“Then you have to die for defying the writ. Run to live or stay to die here. As simple as that.”
“I don’t care. The death will be a welcome freedom from constant pain and poverty for me. But the blood of a poor innocent will hang on your conscience for long.”
The interrogator laughed a gyrating laugh: “You are a scum. A bloody scum. You come first to our holy land. Then you bring your entire hungry village that sucks us dry. We will no longer tolerate this N-O-W. The thieves are disposable. None cries for a thief. You are not human. You are not us, your death will not affect us, or anybody here, or anywhere.”
“No. I am very much human. Like You. The only crime is I am a poor man driven out of my own land by humiliating poverty. I am no better in this megapolis also. I live on the pavement. Under a tiny, leaking sheet. Dogs are better off. I work in the construction sites, or hotels or, pull a cart for hours. I hire myself out to everyone in this great city and then earn two meals somehow. I do not live. I exist, simply because I do not want to take my own life, as many other desperate poor folks do. I still believe in hope and luck and God.”
His courage and honesty slightly disoriented the young judge. The others in the group stood silent, waiting for the orders like the newly recruited soldiers of a dirty war. The moon came out from the clouds and cast a weak light on the crackling-burning city below. The judge lit up a costly cigarette and blew the rings of smoke. He pondered. “You will die soon. Tell me more about you. I am interested to know more about aliens like you. The ones who are not US. I can spare a few minutes for you.” The others slightly fell away, widening the fatal circle. Military like. Precise.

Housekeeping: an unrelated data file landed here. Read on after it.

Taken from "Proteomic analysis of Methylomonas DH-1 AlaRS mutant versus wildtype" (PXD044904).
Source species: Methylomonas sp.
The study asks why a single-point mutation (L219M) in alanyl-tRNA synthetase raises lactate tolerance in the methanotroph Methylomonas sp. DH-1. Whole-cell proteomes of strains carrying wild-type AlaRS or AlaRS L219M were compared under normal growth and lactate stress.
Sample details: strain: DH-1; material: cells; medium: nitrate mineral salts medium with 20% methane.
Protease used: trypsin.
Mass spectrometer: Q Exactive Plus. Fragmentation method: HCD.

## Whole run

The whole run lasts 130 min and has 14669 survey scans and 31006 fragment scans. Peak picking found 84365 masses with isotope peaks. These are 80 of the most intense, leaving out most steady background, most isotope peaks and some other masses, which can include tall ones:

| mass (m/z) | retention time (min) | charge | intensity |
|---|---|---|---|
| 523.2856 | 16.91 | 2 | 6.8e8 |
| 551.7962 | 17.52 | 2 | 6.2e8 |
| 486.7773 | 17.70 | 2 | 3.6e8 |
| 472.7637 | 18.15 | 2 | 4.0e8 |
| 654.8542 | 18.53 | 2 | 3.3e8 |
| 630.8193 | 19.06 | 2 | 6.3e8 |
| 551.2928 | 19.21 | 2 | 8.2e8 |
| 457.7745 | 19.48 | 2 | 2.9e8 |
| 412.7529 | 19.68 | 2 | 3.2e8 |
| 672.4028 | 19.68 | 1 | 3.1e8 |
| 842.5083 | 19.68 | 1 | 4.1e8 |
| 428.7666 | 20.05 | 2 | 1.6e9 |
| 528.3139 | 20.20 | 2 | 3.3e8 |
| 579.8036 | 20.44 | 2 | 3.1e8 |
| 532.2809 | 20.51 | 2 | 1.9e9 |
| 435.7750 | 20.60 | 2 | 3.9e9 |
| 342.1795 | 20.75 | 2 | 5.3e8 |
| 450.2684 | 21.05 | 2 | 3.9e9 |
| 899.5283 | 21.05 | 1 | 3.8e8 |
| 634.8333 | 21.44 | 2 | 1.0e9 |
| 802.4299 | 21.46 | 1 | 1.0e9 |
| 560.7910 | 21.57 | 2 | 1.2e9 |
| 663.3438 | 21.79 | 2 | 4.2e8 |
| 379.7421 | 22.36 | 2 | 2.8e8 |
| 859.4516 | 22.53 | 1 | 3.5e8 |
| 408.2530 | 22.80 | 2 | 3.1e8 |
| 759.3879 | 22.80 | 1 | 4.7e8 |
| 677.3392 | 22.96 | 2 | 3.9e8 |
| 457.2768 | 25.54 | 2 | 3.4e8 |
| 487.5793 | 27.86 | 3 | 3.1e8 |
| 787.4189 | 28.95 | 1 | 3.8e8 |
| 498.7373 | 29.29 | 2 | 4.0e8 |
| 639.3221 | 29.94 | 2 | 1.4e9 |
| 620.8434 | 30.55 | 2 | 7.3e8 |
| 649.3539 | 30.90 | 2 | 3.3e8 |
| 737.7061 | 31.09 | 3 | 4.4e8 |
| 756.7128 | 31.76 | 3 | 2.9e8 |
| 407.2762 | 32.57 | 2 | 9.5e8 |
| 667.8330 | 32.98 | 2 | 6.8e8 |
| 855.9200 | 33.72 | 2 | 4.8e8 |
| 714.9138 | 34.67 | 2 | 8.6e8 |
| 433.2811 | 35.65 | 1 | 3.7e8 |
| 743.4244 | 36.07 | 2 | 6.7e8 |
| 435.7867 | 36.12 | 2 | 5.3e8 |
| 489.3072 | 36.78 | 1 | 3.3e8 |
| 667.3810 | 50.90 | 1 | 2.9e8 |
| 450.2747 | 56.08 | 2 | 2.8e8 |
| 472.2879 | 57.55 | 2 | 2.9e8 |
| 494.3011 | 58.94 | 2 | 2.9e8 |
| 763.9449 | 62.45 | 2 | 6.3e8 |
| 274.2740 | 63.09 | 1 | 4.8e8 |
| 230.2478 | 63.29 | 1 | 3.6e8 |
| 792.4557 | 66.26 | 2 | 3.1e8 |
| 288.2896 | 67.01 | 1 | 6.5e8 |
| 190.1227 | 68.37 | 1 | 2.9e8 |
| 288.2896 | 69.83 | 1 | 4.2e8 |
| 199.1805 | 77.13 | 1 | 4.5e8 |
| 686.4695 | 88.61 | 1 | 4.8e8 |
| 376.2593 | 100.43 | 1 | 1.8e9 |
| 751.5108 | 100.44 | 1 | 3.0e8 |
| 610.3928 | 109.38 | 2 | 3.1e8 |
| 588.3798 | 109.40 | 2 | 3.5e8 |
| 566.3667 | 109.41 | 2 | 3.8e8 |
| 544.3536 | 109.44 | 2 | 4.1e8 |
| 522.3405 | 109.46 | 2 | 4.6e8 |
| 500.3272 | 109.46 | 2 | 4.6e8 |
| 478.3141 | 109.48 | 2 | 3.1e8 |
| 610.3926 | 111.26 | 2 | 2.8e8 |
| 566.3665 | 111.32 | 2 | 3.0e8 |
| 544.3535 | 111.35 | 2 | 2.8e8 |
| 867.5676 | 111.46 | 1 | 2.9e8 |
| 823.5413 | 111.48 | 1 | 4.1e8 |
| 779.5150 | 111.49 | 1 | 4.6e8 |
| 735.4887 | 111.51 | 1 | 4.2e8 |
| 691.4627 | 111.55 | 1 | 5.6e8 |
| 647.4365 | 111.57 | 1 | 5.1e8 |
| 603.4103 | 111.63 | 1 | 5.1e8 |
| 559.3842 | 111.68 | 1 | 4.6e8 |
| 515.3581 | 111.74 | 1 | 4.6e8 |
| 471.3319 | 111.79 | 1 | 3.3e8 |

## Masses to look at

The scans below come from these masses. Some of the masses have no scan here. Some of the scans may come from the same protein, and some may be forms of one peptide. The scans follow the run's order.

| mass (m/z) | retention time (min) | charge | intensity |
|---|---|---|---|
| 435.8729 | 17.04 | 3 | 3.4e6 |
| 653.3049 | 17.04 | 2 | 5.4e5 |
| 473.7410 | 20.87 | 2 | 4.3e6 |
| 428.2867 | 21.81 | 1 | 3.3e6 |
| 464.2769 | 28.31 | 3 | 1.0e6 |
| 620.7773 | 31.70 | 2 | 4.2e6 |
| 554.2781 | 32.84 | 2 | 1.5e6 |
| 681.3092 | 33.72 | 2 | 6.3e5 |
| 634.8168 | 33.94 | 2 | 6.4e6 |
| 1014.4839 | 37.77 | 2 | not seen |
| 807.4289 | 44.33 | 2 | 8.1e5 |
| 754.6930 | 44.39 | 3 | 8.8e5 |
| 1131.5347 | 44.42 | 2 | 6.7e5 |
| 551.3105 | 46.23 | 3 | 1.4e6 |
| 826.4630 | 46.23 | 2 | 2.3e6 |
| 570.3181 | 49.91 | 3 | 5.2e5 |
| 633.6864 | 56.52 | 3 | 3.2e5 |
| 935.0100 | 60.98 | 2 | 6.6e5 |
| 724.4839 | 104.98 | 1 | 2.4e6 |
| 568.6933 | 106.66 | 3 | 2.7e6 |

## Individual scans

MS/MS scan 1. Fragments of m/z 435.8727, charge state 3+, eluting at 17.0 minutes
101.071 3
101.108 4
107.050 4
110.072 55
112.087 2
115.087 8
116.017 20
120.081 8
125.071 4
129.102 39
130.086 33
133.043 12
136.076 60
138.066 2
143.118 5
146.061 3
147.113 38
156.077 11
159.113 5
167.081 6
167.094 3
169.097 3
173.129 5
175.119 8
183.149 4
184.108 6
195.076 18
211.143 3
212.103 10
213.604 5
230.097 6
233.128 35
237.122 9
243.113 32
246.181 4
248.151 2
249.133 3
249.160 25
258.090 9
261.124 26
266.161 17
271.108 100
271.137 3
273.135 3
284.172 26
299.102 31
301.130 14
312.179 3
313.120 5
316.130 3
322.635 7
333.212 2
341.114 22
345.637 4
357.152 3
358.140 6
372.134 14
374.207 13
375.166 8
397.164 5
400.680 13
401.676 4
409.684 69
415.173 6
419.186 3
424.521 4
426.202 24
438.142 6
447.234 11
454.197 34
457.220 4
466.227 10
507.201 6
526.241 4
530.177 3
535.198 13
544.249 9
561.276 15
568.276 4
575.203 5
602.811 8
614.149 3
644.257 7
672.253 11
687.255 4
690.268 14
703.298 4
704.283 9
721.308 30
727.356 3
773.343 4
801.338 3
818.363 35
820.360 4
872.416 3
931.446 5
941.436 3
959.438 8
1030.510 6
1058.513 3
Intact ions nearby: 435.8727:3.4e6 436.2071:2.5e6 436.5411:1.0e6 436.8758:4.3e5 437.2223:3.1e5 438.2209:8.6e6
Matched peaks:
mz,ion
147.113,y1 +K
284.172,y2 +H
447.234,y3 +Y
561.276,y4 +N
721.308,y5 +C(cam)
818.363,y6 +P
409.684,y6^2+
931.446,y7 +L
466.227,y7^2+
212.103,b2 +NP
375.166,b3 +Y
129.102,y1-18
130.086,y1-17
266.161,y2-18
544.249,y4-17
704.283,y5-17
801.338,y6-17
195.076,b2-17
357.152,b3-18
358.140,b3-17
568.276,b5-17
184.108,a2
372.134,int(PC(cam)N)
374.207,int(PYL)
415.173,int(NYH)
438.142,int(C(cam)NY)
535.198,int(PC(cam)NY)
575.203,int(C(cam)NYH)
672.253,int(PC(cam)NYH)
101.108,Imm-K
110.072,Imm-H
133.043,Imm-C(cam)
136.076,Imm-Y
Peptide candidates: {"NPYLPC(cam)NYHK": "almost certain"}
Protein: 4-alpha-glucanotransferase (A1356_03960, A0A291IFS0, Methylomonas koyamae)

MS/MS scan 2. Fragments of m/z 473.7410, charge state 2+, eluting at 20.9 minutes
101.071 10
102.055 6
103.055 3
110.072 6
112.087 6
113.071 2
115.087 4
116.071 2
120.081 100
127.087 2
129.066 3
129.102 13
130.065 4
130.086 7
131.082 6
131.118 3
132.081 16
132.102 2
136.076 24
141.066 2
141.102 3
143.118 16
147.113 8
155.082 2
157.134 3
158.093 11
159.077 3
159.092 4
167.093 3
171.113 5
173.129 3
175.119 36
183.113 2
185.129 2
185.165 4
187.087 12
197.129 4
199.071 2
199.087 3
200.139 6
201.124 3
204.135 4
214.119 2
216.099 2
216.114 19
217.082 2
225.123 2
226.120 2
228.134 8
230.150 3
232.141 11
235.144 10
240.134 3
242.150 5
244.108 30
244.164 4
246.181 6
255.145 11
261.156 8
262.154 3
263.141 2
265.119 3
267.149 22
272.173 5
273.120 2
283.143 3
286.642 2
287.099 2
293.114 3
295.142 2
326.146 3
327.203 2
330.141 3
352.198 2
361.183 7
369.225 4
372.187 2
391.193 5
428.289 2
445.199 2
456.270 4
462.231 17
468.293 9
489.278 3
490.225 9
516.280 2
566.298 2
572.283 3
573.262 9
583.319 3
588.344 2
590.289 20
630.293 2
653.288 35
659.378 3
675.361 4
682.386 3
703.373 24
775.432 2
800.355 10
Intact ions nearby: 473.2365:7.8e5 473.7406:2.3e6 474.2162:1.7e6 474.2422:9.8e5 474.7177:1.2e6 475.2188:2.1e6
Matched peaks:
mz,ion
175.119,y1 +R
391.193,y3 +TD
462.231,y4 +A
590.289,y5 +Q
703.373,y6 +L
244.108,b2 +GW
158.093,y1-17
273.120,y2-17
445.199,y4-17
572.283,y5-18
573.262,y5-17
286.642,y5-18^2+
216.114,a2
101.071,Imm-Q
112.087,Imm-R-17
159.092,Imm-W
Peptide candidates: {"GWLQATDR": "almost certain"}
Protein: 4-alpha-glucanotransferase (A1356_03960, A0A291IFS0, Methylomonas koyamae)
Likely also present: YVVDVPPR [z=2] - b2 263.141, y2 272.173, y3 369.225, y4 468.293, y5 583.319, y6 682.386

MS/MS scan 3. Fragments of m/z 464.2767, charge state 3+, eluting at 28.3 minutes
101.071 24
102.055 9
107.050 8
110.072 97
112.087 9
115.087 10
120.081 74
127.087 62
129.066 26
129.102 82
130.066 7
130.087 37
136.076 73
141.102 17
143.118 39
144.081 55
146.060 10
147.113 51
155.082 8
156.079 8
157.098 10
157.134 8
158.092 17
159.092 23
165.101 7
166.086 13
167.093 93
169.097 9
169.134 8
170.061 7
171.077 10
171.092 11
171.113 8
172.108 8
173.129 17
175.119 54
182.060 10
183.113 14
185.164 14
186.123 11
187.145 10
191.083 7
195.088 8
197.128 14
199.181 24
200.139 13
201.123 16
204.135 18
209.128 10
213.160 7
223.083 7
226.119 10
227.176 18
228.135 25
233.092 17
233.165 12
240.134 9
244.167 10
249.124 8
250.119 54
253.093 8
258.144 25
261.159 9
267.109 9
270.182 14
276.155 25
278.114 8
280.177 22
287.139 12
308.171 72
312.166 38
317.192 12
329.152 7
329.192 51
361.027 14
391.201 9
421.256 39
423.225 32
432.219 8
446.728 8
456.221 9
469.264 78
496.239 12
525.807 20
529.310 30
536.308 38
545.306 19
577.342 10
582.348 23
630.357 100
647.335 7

“I have my aged blind mother in the parched-up village, now empty of young men. Three young sisters of marriageable age. A wife and two kids, one of them polio-afflicted. A run-down shovel of a home on a little piece of stubborn land tilled by my wife and sisters there. They somehow manage to exist.”
“What about your Pa?”
“He committed suicide.”
“He could not pay off his mounting debts. The ancestral land failed my pa. He hanged himself from the tree opposite our little house. We got the shakes next morning. He looked so thin and moved in the morning breeze like a dried-up reed suspended in the middle of space. We could not do anything to save him. I still see him in my dreams. Sometimes shrieking in agony. Sometimes, floating in the wind. Lifeless. Hanging like a stuck-up kite, fluttering uselessly in the hot dry wind of a desert.”